With substantial androgen production and metabolism being intracrine, measurement of serum testosterone does not provide a specific measure of androgen tissue exposure or action.

In addition to demonstrating that the measurement of testosterone is not useful for the diagnosis of the proposed female androgen insufficiency syndrome, our findings also do not support a diagnostically useful role for the measurement of DHEAS.
This is because despite the increased likelihood that women with low sexual function have a low DHEAS level, the majority of women with a low DHEAS level did not report low sexual function.

"Our results are not in conflict with testosterone being used pharmacologically to treat hypoactive sexual desire disorder (low testosterone)....
Rather, our data, taken together with what is already known about the intracrine physiology, suggest that sex steroids influence female sexual function, but that there is no serum androgen level that defines female androgen insufficiency ....and levels of these hormones should not be used for the purpose of diagnosing androgen insufficiency in women."
Excerpt from: Official Recommendations of ISSAM
(The International Society for the Study of the Aging Male)

The accepted value for testosterone in andropause is defined to be 2 standard deviations below normal values for young men (317 ng/dL total testosterone, 7.34 ng/dL freetestosterone,15and 86–231 ng/dL for bioavailable testosterone). The normal ranges and methods vary widely, and physicians are urged to consult with their local laboratories for the applicable values in their clinical practice environment.
The actual value in an individual does not tell the whole story, for the following reasons: the history of what has been a normal continued testosterone level for a given patient in previous years is almost always unknown; the sensitivity of different target organs (brain, muscle, bone, etc) varies; there are other, unmeasured hormones contributing to the condition (testosterone is a major factor but not the only one); and there may be unrecognized molecules (endocrine disruptors) blocking the normal action of testosterone.

Factors Influencing Variability in Presentation of Andropause & Attendant Testosterone Values:

Normal ranges vary widely
History of individual normal testosterone is unknown
Sensitivity of target organs (brain, muscle, bone, etc) varies
Other unmeasured hormones contribute
Potential, unrecognized endocrine disruptors

This variability in symptoms presents difficulties in giving a simple clinical picture.

Excerpted from The Testosterone Syndrome
by Eugene Shippen, MD and William Fryer 1998

...in all honesty, the significance of your hormone levels is difficult to assess. Here are the reasons why:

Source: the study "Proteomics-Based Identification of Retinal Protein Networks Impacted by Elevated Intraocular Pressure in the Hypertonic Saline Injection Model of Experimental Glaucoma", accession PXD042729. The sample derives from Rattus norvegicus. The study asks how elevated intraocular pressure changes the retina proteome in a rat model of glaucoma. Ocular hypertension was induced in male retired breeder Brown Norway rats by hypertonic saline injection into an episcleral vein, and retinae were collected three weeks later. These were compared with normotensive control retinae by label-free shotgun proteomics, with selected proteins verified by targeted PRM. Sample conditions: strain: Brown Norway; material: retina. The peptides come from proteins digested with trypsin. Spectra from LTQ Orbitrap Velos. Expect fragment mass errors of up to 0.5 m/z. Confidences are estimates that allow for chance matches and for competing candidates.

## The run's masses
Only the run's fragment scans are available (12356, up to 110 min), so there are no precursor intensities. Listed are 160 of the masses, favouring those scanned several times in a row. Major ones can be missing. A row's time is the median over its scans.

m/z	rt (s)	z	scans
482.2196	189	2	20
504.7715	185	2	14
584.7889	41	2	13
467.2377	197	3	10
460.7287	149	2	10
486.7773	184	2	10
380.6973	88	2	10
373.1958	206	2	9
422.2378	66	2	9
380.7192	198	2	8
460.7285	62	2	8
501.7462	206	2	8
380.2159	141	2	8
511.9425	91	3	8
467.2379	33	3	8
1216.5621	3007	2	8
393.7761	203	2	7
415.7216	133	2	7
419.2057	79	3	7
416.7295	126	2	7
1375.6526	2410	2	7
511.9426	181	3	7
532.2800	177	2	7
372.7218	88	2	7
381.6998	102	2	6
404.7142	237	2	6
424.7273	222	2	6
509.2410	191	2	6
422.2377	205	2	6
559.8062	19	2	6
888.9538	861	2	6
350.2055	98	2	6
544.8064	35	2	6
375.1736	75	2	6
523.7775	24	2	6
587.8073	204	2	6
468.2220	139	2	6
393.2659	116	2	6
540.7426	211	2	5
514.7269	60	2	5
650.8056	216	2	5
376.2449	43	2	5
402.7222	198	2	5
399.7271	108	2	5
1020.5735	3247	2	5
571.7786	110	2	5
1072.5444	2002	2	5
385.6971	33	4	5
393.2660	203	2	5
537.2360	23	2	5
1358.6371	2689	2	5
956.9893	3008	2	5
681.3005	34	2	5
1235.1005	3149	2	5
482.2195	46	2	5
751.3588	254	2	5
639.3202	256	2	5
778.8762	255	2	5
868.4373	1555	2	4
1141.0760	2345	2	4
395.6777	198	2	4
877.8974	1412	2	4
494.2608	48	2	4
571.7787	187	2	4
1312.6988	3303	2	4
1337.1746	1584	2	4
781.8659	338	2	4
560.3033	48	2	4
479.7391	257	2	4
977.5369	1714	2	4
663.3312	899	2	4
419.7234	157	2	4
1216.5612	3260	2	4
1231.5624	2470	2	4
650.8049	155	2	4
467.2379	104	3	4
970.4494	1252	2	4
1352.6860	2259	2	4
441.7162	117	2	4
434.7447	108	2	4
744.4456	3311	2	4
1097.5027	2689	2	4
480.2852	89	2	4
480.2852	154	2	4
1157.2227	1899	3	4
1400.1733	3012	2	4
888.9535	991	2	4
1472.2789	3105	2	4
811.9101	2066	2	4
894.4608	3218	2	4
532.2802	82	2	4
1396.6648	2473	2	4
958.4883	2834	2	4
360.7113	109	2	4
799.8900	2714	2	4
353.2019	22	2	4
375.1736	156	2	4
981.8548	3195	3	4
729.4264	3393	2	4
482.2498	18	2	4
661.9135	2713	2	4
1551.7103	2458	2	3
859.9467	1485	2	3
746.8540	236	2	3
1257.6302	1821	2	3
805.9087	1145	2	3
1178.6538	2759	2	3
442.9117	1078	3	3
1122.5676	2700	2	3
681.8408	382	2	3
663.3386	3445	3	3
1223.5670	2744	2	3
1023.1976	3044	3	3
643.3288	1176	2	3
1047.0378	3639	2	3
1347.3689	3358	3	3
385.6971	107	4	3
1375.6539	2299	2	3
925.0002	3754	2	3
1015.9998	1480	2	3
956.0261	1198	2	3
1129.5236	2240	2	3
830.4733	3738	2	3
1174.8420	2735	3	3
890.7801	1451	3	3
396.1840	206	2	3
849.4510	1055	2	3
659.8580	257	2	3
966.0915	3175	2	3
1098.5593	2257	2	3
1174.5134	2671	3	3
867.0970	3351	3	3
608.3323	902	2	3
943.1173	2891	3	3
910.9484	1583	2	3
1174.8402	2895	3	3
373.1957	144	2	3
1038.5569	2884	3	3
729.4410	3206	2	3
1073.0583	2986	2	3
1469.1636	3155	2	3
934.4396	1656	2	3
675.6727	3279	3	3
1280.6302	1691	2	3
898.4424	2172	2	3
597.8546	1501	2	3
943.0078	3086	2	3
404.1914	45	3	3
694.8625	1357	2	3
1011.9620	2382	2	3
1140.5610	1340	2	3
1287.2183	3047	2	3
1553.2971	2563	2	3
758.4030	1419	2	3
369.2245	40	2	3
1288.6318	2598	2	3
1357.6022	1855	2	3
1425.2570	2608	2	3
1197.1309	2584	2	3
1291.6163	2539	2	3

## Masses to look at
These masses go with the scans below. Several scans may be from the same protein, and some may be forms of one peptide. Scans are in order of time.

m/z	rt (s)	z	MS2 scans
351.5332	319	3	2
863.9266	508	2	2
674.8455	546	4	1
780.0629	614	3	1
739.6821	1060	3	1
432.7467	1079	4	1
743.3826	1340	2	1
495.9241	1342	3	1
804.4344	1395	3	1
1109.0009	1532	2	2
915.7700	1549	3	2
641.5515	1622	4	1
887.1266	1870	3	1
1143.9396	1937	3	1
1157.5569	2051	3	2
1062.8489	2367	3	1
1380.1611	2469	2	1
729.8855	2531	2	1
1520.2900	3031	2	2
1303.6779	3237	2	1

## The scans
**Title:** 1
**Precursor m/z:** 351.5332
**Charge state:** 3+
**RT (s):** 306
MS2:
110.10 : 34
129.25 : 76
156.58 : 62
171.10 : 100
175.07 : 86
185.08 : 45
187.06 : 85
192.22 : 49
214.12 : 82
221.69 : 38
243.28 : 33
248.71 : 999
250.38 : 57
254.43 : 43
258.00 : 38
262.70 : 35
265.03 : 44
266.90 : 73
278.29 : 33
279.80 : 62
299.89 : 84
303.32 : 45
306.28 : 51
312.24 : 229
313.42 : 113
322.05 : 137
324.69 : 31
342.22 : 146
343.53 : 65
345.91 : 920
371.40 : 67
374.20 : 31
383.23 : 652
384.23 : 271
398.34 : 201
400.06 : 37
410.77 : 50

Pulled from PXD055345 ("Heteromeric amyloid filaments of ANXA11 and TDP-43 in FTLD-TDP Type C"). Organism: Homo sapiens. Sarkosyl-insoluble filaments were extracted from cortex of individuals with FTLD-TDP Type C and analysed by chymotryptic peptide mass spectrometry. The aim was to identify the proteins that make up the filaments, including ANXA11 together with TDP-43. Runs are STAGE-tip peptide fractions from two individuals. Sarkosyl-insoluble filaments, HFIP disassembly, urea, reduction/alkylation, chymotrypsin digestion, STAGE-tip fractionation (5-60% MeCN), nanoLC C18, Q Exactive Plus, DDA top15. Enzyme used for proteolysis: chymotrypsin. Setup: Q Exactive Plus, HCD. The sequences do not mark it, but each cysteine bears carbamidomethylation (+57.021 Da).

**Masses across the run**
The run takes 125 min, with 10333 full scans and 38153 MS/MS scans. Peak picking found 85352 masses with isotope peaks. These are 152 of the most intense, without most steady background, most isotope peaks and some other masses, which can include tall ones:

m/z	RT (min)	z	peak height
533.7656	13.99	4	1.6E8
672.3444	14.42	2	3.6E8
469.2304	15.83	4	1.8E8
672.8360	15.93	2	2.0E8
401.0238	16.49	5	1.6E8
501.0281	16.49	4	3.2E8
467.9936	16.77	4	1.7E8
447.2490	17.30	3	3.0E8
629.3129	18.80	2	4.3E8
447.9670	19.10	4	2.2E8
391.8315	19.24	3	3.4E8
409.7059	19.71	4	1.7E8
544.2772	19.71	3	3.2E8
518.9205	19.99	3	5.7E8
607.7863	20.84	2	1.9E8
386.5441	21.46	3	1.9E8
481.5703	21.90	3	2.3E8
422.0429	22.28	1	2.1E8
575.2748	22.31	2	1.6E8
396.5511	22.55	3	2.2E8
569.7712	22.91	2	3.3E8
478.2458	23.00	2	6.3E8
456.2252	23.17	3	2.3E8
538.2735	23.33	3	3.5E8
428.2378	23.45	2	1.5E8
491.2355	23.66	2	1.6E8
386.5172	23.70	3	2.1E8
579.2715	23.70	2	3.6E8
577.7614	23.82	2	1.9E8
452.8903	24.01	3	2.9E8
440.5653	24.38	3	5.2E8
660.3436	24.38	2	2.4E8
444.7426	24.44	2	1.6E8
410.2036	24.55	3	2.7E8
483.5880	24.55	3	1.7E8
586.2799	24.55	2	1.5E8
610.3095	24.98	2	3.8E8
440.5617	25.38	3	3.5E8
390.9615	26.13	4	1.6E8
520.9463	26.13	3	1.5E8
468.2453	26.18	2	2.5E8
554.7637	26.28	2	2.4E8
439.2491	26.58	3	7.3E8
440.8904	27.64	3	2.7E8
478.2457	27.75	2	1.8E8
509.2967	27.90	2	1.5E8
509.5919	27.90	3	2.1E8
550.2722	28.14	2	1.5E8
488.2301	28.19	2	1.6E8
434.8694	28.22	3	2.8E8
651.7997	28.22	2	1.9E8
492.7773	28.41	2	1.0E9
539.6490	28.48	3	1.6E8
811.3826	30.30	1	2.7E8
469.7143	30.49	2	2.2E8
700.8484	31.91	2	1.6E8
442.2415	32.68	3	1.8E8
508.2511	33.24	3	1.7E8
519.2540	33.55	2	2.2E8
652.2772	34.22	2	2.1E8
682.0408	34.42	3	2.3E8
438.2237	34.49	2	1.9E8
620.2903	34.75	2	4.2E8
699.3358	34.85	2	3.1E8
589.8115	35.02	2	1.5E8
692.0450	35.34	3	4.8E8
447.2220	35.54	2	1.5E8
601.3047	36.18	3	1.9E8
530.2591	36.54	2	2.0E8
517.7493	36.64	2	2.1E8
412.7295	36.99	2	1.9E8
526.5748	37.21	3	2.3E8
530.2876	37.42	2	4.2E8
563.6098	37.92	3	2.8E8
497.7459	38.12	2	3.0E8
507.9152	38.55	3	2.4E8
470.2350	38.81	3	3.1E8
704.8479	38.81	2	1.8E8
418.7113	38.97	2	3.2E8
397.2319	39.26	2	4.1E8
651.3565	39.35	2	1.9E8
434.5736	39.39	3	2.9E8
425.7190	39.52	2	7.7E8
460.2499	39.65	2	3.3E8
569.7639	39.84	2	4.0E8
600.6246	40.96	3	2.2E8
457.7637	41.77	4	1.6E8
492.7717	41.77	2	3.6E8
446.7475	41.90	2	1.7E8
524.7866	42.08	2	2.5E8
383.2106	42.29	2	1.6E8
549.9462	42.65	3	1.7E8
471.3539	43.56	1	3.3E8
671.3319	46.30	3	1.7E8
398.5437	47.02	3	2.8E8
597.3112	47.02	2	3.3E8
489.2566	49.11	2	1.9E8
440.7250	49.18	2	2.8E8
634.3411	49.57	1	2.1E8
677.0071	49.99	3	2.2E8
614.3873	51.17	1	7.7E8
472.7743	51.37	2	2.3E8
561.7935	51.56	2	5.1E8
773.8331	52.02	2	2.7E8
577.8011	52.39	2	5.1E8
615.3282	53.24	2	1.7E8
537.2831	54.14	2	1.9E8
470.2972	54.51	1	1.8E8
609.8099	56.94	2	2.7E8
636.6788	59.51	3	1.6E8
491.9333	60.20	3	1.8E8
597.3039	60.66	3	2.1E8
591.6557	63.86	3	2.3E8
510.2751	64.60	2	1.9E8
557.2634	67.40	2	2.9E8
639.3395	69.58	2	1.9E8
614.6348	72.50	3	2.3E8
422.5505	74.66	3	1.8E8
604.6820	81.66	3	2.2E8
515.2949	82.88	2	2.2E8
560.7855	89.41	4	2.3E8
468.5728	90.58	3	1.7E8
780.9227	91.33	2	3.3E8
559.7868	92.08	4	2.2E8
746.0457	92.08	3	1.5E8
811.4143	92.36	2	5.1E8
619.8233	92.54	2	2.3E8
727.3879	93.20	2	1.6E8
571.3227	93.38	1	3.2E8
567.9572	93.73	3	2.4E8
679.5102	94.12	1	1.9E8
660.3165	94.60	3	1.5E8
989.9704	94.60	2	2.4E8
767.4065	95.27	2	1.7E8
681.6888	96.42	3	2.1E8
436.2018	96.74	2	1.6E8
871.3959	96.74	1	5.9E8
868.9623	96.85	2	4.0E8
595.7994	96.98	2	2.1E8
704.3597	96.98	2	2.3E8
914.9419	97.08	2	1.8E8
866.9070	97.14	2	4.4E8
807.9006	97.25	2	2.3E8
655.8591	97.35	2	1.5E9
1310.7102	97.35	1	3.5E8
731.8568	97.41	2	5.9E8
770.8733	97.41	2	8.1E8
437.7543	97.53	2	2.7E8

There are wide normal ranges.

It is not easy to predict the accuracy of a single measurement since hormones are subject to daily cycles (the circadian rhythm), monthly cycles, seasonal variations, and short-term ups and downs in blood level resulting from pulsatile release.

Hormone levels can be drastically affected by medications.

Nutrition, stress, and illness will all affect hormonal output.

Aging will decrease hormonal output, as we've noted, but though the level of decline in a large body of people is quite predictable, the rate at which testosterone, human growth hormone, or DHEA will decline in a given individual is deeply unpredictable.

My Personal Experiences With Hormone Tests

By now you must have figured out that I do not regard hormone tests with any degree of credence. Actually my contempt for these tests runs deeper.

My experience with the shortcomings of this diagnostic tool began a decade ago with my dog. A beautiful happy collie at age 5, his health began to deteriorate. He became lethargic, developed chronic skin lesions, brittle falling hair, and weight loss. The veterinarians diagnosed his problems

as food and plant allergies and put him on a series of prescription diets, treating his symptoms with prednisone and anti-histamines. By age 6 the poor creature resembled a concentration camp victim.

A dog breeder advised me to have his thyroid tested and I followed her advice. The prevalence of hypothyroidism in certain breeds of dogs was just becoming known at this point in history. My veterinarian was enthused about exploring this avenue and my hopes rose, then sank when the thyroid panel test (same test used in human medicine) came back in the normal range. It seemed another dead end.

However my astute vet said "no wait, these tests can be VERY ambiguous. Let's try him on thyroid hormone replacement first." I will always be grateful for his words of wisdom.

On thyroxine my thin sickly pet recovered permanently from his skin problems, grew a new shiney coat, gained weight, energy, and recovered his sunny disposition and enthusiasm for life.

I shudder to think what would have been the outcome if my vet had not dismissed the test results and prescribed the trial of hormone replacement. I have also read that a quite large percentage of people, esp women, go undiagnosed or are wrongly diagnosed, and continue to suffer from hypothyroidism.